The parts


Starting the Build

Inserting the Switches

First step was putting the switches into the plate:

Switches Inserted (Top) Switches Inserted (Bottom)

Gluing the Switches in Place

Next was to hot glue the switches in place. Because the switches wouldn’t be PCB mounted, this is necessary to keep them aligned and in place:

Switches Glued (Top) Switches Glued (Bottom)

Soldering the Diodes

For the soldering process, I roughly followed the advice from this guide on GeekHack:

A modern handwiring guide

So, first thing I did was create little loops in each diode and place them on the switch pins.

Diode Loop Diodes Placed

And then I soldered them.

Diodes Soldered

I ended the day with all of the diodes soldered but didn’t want to get started on the rows yet.


Rows and Columns


With all the diodes done, I started on the rows. I roughly measured the distance between switches and then stripped the wire in segments.

Then, following the advice in the guide, I looped each diode pin around the stripped section of wire and soldered the joint.

First Row

Rinse repeat:

Three Rows

And again…

Four Rows

Ah, finally.

Five Rows


With the rows done, I started on the columns. Again, I roughly measured the distance between the switches vertically and then stripped them accordingly.

I created the first loop on one end and soldered that to the top switch in the column. Then, I would move the sleeve close to the joint, wrap a new loop around the pin on the next switch and solder that joint. Repeat this a few more times and the column is done.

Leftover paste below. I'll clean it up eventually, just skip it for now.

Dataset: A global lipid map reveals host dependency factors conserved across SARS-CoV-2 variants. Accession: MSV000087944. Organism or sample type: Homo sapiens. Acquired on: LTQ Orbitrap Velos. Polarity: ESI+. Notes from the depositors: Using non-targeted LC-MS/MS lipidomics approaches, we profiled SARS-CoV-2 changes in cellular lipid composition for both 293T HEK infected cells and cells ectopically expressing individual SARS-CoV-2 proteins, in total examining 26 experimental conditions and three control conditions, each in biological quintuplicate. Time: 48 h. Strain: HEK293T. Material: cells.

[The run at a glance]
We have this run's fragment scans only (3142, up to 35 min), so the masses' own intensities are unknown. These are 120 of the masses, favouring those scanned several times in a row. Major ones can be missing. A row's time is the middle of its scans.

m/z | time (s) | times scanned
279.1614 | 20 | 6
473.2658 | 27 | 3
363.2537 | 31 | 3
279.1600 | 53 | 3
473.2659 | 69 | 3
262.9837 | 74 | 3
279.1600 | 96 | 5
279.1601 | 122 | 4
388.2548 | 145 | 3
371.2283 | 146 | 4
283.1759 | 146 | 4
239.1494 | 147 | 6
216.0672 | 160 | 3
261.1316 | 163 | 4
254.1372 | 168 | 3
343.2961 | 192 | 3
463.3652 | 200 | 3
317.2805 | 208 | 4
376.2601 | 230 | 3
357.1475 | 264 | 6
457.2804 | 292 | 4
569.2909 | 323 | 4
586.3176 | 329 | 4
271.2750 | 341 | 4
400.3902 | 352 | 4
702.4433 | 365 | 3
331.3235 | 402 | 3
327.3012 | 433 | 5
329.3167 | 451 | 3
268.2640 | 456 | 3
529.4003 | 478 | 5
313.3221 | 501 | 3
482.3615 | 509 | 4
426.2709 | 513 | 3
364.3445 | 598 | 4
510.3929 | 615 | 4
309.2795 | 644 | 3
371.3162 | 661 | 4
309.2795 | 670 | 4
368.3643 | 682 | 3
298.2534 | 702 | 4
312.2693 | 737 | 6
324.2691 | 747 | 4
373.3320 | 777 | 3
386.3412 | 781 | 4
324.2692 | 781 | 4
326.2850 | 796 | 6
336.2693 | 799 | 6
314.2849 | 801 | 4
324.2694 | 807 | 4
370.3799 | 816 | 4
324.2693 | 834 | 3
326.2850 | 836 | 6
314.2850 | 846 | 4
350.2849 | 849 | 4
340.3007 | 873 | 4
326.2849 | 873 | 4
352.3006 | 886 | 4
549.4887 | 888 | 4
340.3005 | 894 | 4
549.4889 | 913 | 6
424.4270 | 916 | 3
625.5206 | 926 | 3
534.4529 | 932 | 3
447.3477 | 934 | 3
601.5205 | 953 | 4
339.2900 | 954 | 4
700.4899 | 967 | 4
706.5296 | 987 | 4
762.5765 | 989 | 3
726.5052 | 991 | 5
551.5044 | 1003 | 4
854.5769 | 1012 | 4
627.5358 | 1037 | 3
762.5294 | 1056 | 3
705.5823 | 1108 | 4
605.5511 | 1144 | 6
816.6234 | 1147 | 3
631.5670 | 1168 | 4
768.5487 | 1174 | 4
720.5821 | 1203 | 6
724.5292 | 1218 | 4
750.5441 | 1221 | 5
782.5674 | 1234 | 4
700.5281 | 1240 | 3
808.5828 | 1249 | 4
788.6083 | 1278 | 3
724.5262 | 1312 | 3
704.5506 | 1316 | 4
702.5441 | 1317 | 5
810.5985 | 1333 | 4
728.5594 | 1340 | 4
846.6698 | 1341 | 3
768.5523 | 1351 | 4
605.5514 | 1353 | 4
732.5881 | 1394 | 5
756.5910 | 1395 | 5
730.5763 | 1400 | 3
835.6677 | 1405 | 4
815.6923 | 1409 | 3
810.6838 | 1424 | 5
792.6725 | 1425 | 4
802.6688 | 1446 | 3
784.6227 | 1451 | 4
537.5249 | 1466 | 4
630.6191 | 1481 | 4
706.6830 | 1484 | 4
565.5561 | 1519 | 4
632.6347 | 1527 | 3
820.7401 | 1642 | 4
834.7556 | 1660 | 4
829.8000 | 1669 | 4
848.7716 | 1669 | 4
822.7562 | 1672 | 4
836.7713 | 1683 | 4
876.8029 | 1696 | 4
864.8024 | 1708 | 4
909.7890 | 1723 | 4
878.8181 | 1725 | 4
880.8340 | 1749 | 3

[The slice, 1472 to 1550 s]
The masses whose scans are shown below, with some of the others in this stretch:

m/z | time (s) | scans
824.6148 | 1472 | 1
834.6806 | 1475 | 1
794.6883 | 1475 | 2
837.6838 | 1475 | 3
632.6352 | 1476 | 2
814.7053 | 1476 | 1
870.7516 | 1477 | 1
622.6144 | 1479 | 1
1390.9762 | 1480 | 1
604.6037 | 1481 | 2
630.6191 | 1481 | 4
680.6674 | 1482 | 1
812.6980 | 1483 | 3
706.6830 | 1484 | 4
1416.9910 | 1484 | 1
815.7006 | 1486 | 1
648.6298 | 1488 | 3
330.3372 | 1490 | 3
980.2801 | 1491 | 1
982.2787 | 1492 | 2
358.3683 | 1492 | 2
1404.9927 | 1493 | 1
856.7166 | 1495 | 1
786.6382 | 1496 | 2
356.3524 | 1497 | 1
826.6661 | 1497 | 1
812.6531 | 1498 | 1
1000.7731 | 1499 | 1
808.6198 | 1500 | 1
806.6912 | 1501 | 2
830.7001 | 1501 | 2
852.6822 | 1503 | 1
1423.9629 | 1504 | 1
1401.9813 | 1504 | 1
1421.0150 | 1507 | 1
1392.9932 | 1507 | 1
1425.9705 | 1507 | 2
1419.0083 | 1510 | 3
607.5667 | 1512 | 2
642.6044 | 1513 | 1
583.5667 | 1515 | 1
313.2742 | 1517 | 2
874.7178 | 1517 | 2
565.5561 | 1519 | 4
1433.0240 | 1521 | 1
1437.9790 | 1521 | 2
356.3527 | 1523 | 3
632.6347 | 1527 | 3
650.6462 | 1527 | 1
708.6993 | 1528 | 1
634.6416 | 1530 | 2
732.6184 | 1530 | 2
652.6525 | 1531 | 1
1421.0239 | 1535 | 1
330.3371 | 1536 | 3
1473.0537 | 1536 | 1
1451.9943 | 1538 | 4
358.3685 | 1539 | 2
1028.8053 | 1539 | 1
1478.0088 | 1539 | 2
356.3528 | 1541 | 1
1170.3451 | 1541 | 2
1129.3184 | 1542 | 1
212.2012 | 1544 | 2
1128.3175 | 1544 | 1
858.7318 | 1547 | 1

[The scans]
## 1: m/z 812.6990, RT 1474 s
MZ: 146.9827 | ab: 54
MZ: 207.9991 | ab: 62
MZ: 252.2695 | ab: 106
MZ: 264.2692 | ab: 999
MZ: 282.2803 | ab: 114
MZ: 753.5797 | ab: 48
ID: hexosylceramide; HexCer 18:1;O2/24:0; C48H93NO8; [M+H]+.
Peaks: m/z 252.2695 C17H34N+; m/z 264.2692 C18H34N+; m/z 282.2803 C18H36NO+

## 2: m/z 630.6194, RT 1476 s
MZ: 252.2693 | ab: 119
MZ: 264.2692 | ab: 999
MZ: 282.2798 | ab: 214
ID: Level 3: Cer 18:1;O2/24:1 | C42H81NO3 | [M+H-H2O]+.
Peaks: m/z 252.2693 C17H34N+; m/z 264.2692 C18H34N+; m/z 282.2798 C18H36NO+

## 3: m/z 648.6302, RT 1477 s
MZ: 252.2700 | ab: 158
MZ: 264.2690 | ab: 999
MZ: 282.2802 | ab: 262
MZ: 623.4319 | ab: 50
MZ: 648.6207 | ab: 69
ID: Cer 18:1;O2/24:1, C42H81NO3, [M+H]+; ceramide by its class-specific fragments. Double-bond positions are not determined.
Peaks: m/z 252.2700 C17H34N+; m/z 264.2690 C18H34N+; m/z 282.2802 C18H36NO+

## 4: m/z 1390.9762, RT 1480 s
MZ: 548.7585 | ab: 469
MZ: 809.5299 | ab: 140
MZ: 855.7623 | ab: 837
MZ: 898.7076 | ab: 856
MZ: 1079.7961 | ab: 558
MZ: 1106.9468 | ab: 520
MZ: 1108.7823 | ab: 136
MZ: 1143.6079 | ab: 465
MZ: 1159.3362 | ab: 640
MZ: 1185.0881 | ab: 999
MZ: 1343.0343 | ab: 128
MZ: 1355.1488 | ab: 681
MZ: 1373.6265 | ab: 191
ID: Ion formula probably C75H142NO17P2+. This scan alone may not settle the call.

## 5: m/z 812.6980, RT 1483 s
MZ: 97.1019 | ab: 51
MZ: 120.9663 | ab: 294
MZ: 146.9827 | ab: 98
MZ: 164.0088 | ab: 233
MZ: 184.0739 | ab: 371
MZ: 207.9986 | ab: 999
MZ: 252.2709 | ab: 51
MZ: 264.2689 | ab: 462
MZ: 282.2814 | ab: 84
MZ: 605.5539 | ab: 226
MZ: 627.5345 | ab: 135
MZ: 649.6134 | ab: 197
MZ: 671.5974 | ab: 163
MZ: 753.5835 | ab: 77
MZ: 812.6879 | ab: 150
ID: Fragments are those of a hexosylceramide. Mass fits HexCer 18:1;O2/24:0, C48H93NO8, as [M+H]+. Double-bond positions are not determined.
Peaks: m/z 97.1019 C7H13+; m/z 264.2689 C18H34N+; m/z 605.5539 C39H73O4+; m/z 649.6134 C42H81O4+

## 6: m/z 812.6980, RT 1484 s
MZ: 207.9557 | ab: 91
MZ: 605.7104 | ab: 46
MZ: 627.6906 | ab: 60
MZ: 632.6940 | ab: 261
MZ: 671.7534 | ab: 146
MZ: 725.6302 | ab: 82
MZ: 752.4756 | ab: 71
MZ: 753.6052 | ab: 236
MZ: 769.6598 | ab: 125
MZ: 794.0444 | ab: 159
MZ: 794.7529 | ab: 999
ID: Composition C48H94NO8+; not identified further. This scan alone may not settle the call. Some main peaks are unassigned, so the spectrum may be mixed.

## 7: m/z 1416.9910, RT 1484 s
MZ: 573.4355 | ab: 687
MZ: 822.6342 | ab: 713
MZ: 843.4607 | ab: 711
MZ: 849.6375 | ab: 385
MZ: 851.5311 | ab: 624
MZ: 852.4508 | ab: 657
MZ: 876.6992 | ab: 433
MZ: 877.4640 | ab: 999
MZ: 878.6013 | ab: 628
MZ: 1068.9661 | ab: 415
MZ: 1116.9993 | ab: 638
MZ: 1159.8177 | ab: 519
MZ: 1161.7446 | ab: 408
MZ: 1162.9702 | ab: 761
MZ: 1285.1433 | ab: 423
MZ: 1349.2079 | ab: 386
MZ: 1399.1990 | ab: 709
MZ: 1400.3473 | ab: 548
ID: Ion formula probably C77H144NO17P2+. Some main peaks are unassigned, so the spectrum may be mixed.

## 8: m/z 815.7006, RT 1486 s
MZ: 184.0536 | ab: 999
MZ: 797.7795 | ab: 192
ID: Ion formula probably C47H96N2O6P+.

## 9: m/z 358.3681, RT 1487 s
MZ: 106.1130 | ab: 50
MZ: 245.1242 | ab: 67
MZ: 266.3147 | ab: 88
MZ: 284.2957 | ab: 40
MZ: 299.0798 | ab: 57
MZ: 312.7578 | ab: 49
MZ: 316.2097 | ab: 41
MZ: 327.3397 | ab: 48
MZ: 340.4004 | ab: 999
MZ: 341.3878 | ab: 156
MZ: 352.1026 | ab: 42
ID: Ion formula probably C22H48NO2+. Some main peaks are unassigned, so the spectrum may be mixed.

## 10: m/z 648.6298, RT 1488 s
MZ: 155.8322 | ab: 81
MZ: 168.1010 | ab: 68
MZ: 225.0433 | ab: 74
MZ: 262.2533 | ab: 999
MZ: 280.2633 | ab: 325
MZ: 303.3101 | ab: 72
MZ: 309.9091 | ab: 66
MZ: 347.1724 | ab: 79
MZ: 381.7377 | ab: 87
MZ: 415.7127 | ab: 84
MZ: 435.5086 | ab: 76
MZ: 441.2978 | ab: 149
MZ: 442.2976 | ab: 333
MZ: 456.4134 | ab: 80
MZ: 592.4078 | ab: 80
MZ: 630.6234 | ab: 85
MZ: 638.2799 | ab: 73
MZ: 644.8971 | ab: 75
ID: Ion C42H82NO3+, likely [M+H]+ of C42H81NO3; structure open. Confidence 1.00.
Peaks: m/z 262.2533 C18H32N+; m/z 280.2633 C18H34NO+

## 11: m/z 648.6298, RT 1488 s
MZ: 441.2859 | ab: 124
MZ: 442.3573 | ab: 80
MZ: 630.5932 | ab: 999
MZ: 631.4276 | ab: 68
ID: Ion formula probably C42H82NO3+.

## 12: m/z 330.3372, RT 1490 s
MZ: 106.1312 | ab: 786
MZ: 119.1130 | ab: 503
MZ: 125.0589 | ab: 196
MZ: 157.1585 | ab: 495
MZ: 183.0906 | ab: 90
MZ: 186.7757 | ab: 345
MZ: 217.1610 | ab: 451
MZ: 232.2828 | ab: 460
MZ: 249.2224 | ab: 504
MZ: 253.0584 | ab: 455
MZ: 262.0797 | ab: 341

Column Closeup

I only made it through 3 columns before deciding to call it a day. Making the loops for both the rows and columns is an ultra-tedious pain in the ass.

Done for the Day


Rows and Columns (Cont.)

More Columns

Not much to say other than that I continued on the columns. As previously mentioned, they are quite annoying to do so I decided to stop after 6.


For the most part I enjoy the building process but this particular task was definitely a test of my patience.


Rows and Columns (Cont. x 2)

Finishing the Columns

I finished up the columns and decided on how I wanted to wire up the middle keys:



Destroying a Teensy 3.2

The First Few Columns

The final step of attaching the controller was upon me so I started wiring up the columns. I was soldering them to the switches first and then to the PCB:

The First Few Columns

The Accident

I have something called benign essential tremor which causes my hands to be a bit shaky. Normally it isn’t problematic but today it was.

I couldn’t keep my hand steady enough and I accidentally got solder on the pins of the processing unit on my Teensy 3.2.

The Accident

Trying to use a solder sucker to clean it up didn’t help and I ended up just spreading it around even more.

So, I scrapped the chip, desoldered the few switch joints I’d completed, and ordered a Teensy 2.0.

On the bright side, the Teensy 3.2 requires setting up ChibiOS to use QMK and there’s not much documentation for doing that. At least the 2.0 should make the firmware setup process easier.


Getting the Controller Ready

Attaching the Wires

To avoid making the same mistake again, I decided the attach the wires to the contoller first this time.

I cut wires plenty long to reach each row/column switch, stripped one end, looped it, and then solder to the backside of the controller.

I forgot to take pictures during this process, but this is the end result:


Soldering on the bottom side of the chip let me worry less about other electrical components in close proximity to the solder joints.

Placing the Controller

With all the wires attached, I used flush cutters to clean up the solder joints and then hot glued the chip to the plate to keep it in place.


Finishing Up the Soldering

Connecting the Rows

I attached the rows first. I pretty much just pulled each wire to where it need to be, cut it to length, and stripped ~0.5” off of the end.

Then I wrapped it in a loop around the joint and soldered.


Connecting the Columns

Then I did the exact same thing for the columns.

First 6 columns:

First Six Columns

Then the rest:

All Columns

Holy shit I’m finally done soldering:

Done Soldering

Keycaps and Firmware

Finally I put keycaps on and set up some initial firmware.